Nick Robinson BBC has no duty to broadly balance Brexit reports as referendum

first_imgThe BBC no longer has a duty to provide balanced coverage of Brexit, according to Nick Robinson, presenter of the Today programme.Those who accuse the corporation of bias “find it hard to accept that on the BBC they will often hear people they disagree with saying things they don’t like”, Robinson said.That group includes more than 70 MPs who wrote to Lord Hall, the BBC director-general, complaining about the “pessimistic” tone of Brexit coverage.Lord Hall replied to the MPs insisting that “we go to great lengths to ensure that we balance our coverage and address all issues from a wide range of perspectives”.However, writing a column in Radio Times – which begins: “Welcome to another week of moaning about the BBC” – Robinson said he was tired of Leavers and Remainers monitoring the corporation’s output with “stopwatches and calculators”.“Enough! Leave it out. Remain calm,” he said. “The referendum is over. The duty we broadcasters had to ‘broadly balance’ the views of the two sides is at an end. Why? Because there are no longer two sides, two campaigns, two rival sets of spokespeople reading out those focus-grouped slogans. Nick Robinson in the Today studio Want the best of The Telegraph direct to your email and WhatsApp? Sign up to our free twice-daily  Front Page newsletter and new  audio briefings. Nick Robinson in the Today studioCredit:Jeff Overs/BBC/PA “The BBC’s job is not to look over its shoulder wondering whether a report, interview or discussion will provoke letters of complaint or a tide of tweets from Remainers or Leavers – who, like fighters who emerge after months of hiding in a bush, seem not to accept that the war is over.“Our job, instead, is to keep our eyes firmly fixed on the audience as a whole… people who would not dream of defining themselves by how they voted in the referendum.”Robinson said that “if company A announces that it will invest more in the UK and create more jobs, it’s not our duty to search for a company that says it will invest less, just to balance the news”.“We must, of course, ensure that we display no bias. The bias I worry about most is the bias against understanding,” he added.Robinson also claimed that prominent voices for the Leave campaign – Boris Johnson, Liam Fox and Michael Gove – have been invited to appear on the Today programme over the past nine months but all have declined.In their letter to Lord Hall last months, MPs expressed fears that “by misrepresenting our country either as xenophobic or regretful of the Leave vote, the BBC will undermine our efforts to carve out a new, global role for this country.”last_img read more

Police rolling out technology which allows them to raid victims phones without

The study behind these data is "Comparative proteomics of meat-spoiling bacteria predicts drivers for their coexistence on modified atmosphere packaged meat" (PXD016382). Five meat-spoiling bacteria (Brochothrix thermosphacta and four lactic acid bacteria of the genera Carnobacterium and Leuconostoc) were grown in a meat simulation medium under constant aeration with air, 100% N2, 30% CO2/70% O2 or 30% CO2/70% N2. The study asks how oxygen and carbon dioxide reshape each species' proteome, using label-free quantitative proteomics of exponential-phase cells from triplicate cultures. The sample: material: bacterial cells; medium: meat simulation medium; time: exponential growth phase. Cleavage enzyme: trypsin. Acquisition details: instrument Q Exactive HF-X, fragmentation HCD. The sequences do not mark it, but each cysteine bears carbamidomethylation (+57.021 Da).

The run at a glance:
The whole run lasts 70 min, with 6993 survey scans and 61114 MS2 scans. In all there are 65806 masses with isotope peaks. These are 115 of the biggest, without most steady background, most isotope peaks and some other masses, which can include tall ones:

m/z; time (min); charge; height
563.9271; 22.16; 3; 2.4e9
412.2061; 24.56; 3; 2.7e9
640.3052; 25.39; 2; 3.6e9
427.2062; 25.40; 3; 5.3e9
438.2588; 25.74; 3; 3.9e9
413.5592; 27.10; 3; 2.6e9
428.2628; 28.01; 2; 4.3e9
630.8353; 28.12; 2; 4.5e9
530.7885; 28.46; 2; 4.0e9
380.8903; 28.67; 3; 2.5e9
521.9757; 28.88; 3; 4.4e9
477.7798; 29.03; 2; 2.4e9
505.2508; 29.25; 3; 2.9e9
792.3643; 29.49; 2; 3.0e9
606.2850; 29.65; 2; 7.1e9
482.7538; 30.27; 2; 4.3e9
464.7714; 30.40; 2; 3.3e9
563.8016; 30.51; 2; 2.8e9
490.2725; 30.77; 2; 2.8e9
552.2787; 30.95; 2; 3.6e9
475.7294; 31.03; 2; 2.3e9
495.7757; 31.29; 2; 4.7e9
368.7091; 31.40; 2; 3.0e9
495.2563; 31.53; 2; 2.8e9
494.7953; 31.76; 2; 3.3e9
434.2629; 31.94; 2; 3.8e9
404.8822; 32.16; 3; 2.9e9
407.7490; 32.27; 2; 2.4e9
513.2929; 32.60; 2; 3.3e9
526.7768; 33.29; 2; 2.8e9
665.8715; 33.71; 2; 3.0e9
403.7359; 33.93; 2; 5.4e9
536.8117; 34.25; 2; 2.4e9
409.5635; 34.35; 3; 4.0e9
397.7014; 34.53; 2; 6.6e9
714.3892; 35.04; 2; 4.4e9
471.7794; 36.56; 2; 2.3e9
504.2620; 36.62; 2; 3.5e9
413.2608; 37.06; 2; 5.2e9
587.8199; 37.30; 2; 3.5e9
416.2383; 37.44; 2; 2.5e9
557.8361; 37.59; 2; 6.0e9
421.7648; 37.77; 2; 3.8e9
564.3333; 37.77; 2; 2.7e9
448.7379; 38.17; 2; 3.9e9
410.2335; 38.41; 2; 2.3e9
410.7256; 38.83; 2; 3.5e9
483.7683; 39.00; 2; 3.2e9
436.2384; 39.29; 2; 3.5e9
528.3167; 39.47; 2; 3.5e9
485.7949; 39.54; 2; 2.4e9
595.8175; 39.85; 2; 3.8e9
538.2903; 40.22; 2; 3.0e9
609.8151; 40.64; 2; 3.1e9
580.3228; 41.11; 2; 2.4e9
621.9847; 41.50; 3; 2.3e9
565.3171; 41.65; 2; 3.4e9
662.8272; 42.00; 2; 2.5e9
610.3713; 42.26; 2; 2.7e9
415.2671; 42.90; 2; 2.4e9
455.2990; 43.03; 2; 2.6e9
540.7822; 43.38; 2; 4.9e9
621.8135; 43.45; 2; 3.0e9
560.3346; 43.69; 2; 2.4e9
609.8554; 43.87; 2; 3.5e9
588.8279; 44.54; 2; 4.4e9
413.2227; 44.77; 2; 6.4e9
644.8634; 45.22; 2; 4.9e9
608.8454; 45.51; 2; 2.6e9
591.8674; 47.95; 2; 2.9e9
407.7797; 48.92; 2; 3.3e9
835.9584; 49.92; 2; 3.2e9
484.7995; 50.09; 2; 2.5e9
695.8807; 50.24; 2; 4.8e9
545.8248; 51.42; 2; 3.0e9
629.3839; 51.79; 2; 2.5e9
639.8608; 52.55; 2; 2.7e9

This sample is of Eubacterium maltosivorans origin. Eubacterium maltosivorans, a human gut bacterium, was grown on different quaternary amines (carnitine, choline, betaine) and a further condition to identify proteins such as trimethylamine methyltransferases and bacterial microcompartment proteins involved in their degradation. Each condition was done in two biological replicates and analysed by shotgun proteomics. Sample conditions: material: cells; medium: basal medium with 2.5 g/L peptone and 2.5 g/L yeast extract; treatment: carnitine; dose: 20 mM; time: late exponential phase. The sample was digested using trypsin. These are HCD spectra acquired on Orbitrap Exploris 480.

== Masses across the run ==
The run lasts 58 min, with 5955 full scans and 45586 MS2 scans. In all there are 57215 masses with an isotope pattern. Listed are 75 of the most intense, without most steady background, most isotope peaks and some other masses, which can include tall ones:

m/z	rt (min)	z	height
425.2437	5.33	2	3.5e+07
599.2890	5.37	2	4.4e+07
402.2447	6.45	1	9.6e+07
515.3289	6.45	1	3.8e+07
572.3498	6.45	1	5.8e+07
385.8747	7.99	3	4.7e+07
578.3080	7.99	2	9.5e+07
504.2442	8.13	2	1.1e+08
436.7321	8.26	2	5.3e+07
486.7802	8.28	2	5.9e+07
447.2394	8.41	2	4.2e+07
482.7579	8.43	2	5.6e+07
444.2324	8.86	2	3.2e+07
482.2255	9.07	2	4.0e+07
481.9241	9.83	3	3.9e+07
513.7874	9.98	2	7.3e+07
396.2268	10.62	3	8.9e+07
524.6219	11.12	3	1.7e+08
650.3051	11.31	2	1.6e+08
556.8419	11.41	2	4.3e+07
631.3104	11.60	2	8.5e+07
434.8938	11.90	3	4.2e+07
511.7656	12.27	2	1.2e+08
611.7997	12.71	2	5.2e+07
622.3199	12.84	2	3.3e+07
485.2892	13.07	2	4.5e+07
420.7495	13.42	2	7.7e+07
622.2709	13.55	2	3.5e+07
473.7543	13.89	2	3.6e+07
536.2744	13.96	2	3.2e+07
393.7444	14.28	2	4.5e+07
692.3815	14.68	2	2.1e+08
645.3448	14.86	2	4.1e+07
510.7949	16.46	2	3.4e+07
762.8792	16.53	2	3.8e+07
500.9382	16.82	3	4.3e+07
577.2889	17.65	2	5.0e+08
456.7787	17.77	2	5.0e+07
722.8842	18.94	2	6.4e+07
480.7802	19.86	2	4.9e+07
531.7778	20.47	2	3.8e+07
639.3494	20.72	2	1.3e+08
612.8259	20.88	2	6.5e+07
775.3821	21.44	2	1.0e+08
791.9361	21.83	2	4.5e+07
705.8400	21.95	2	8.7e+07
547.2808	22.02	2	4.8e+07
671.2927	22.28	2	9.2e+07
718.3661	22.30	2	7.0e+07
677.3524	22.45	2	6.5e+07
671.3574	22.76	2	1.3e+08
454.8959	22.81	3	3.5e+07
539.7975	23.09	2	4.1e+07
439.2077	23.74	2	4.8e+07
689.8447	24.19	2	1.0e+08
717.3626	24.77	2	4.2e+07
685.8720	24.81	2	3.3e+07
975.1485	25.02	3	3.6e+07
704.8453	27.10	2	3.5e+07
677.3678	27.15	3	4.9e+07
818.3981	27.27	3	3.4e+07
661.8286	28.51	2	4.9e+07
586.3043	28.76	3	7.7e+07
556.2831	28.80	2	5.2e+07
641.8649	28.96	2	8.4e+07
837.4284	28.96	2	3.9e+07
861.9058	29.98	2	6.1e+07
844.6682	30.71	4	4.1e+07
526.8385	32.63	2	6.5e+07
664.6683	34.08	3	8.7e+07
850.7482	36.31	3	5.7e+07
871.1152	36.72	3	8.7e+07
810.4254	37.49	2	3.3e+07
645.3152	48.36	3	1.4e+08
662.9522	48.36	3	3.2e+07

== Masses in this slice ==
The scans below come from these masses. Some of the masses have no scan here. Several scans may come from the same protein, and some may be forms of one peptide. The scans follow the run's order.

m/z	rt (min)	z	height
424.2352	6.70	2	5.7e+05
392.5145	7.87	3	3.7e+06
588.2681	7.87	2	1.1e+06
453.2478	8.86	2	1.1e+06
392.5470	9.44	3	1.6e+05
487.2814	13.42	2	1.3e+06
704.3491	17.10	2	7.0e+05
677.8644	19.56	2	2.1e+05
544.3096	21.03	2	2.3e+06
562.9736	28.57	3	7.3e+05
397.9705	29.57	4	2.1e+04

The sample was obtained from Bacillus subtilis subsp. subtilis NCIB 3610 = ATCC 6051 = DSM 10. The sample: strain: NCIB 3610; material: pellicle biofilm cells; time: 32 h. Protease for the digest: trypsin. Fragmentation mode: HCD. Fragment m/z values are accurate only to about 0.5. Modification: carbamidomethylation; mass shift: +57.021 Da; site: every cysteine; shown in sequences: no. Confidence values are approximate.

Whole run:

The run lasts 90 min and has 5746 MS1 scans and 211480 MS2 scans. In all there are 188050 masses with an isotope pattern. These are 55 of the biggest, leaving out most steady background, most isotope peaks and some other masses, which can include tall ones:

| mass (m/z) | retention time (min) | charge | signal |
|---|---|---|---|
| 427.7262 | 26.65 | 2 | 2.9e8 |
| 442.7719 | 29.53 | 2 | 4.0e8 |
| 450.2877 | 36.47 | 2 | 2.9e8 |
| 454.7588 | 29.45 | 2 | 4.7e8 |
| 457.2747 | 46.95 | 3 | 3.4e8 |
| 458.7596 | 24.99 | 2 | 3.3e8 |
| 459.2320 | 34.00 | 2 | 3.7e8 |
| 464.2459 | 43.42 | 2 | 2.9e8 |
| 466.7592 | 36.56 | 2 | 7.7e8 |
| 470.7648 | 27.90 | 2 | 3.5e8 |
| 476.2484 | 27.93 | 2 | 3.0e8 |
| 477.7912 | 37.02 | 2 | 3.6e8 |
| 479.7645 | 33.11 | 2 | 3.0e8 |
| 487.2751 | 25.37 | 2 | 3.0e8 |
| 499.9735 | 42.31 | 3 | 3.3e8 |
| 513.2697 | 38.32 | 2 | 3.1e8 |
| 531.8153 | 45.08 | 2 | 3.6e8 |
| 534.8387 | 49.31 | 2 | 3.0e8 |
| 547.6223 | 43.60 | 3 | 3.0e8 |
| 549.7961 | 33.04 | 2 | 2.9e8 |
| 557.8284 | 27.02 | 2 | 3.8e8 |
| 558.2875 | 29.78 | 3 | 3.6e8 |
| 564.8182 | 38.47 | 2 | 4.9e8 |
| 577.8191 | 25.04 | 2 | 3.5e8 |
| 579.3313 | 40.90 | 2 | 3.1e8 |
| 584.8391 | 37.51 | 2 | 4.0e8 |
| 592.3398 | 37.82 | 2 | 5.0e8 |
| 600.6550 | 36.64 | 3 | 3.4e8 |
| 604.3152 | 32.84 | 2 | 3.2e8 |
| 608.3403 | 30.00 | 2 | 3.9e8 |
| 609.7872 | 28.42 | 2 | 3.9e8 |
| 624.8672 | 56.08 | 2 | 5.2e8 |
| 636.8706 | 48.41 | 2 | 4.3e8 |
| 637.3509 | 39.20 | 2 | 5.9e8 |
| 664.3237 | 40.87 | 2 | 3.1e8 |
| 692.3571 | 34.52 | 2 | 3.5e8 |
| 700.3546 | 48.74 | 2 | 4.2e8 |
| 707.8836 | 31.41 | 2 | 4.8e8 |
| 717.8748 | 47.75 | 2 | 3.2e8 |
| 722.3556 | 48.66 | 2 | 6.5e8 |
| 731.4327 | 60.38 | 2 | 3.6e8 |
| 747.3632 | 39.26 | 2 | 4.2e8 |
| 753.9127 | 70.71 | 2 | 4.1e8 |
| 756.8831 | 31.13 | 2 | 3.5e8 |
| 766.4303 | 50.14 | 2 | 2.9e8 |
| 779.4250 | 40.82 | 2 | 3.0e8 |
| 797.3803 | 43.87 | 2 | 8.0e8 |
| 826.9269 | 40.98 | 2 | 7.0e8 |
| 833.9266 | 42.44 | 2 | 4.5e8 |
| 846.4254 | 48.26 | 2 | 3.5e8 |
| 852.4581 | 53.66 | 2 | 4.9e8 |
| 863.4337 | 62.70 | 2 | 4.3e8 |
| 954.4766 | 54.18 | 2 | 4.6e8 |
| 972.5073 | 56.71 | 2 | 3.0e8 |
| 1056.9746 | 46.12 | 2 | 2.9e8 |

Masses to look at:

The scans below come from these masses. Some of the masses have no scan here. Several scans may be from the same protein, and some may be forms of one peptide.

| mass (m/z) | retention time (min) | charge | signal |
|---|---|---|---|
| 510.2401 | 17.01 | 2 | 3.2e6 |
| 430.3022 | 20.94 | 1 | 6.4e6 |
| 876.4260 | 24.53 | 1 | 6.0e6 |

first_imgPolice forces across country have been quietly rolling out technology which allows them to download the entire contents of victim’s phone without a warrant. At least 26 forces now use technology which allows them to to extract location data, conversations on encrypted apps, call logs, emails, text messages, photographs, passwords and internet searches among other information. The searches can be done instantly at a local police station and are used by many forces for low level crime – regardless of whether or not someone is charged – and can be used on victims and witnesses as well as suspects. The Metropolitan Police, which was the first force to introduce the extraction devices during the London 2012 Olympics, has admitted that when a single photograph is required from a victim’s phone every one is downloaded. The revelations have led to concern that it could prevent victims coming forward, particularly in domestic abuse or rape cases. Naz Shah MP, who sits on the Home Affairs Select Committee, said:  “We have a situation where people who do not even know their data has been downloaded. “If police want to search someones house then they have to get an arrest warrant , but there is less information in a house than on the phone, which contains crucial information about conversations.” She has called on the Government to investigate the use as a matter of urgency, adding: “We currently have no legal framework or scrutiny, which leaves people open to abuse”. Privacy campaigners are calling for a change in the law to force the police to obtain a warrant before they using extraction technology. There are no clear rules on how long the data can be held, but a procurement document from the Met from 2015 says that it could require “maintenance for an indefinite period extending for many years”. Some forces, each of which provide different guidance, have even equipped officers with portable mobile phone extraction kits which can be used on the go. The technology has been rolled out despite concerns raised by the Police and Crime Commissioner for North Yorkshire, who found in a review that in half of cases officers had not received authorisation to download data and potentially sensitive data was lost. The Metropolitan Police in their instructions for using the devices admit that the kiosk will “obtain all data of a particular type, rather than just the individual data that is relevant to a particular investigation.”Continuing: “For example, if a photograph on a ‘witness’ mobile phone is relevant, because it shows an offence being committed, then the kiosk will acquire all photographs on that phone, rather than just the photographs of the offence. If text messages to a victim of harassment are required to investigate the harassment allegations, then the kiosk will acquire all text messages on that phone.”Wiltshire Police’s guidelines, which are currently under review, note that “collateral intrusion” is “unavoidable”. Unlike a search of a home in which an inventory of confiscated possessions is provided, police are not required to inform people what data has been extracted.Though guidelines say consent should be obtained from a witness before their phone is accessed, it is possible for this need to be overridden. A series of Freedom of Information requests by Privacy International revealed that 26 police forces are now using the technology and a further three are about to begin trials. Their report concludes: “Traditional search practices, where no warrant is required, are wholly inappropriate for such a deeply intrusive search. “Searching a mobile phone is not like searching a home or even a physical body search. A phone search is far more exhaustive, because of the vast amount of personal data that we now store on our devices.”A Home Office spokesperson said: “The Government is committed to ensuring that police officers have the appropriate powers to tackle crime. As part of this it is important that they can, in limited circumstances, access data that may be vital to their investigations.”Current legislation allows data to be accessed when there are reasonable grounds to believe it contains evidence in relation to an offence and only then in adherence with data protection and human rights obligations.”The Government is clear that the use of all police powers must be necessary, proportionate and lawful.”The National Police Chiefs Council say that the decision to use the technology is made in a case-by-case basis and “defined by the investigative requirements of the case”.Senior officers say it is not practical to obtain a warrant in each case and information is often needed quickly to prevent crime. Want the best of The Telegraph direct to your email and WhatsApp? Sign up to our free twice-daily  Front Page newsletter and new  audio briefings.last_img read more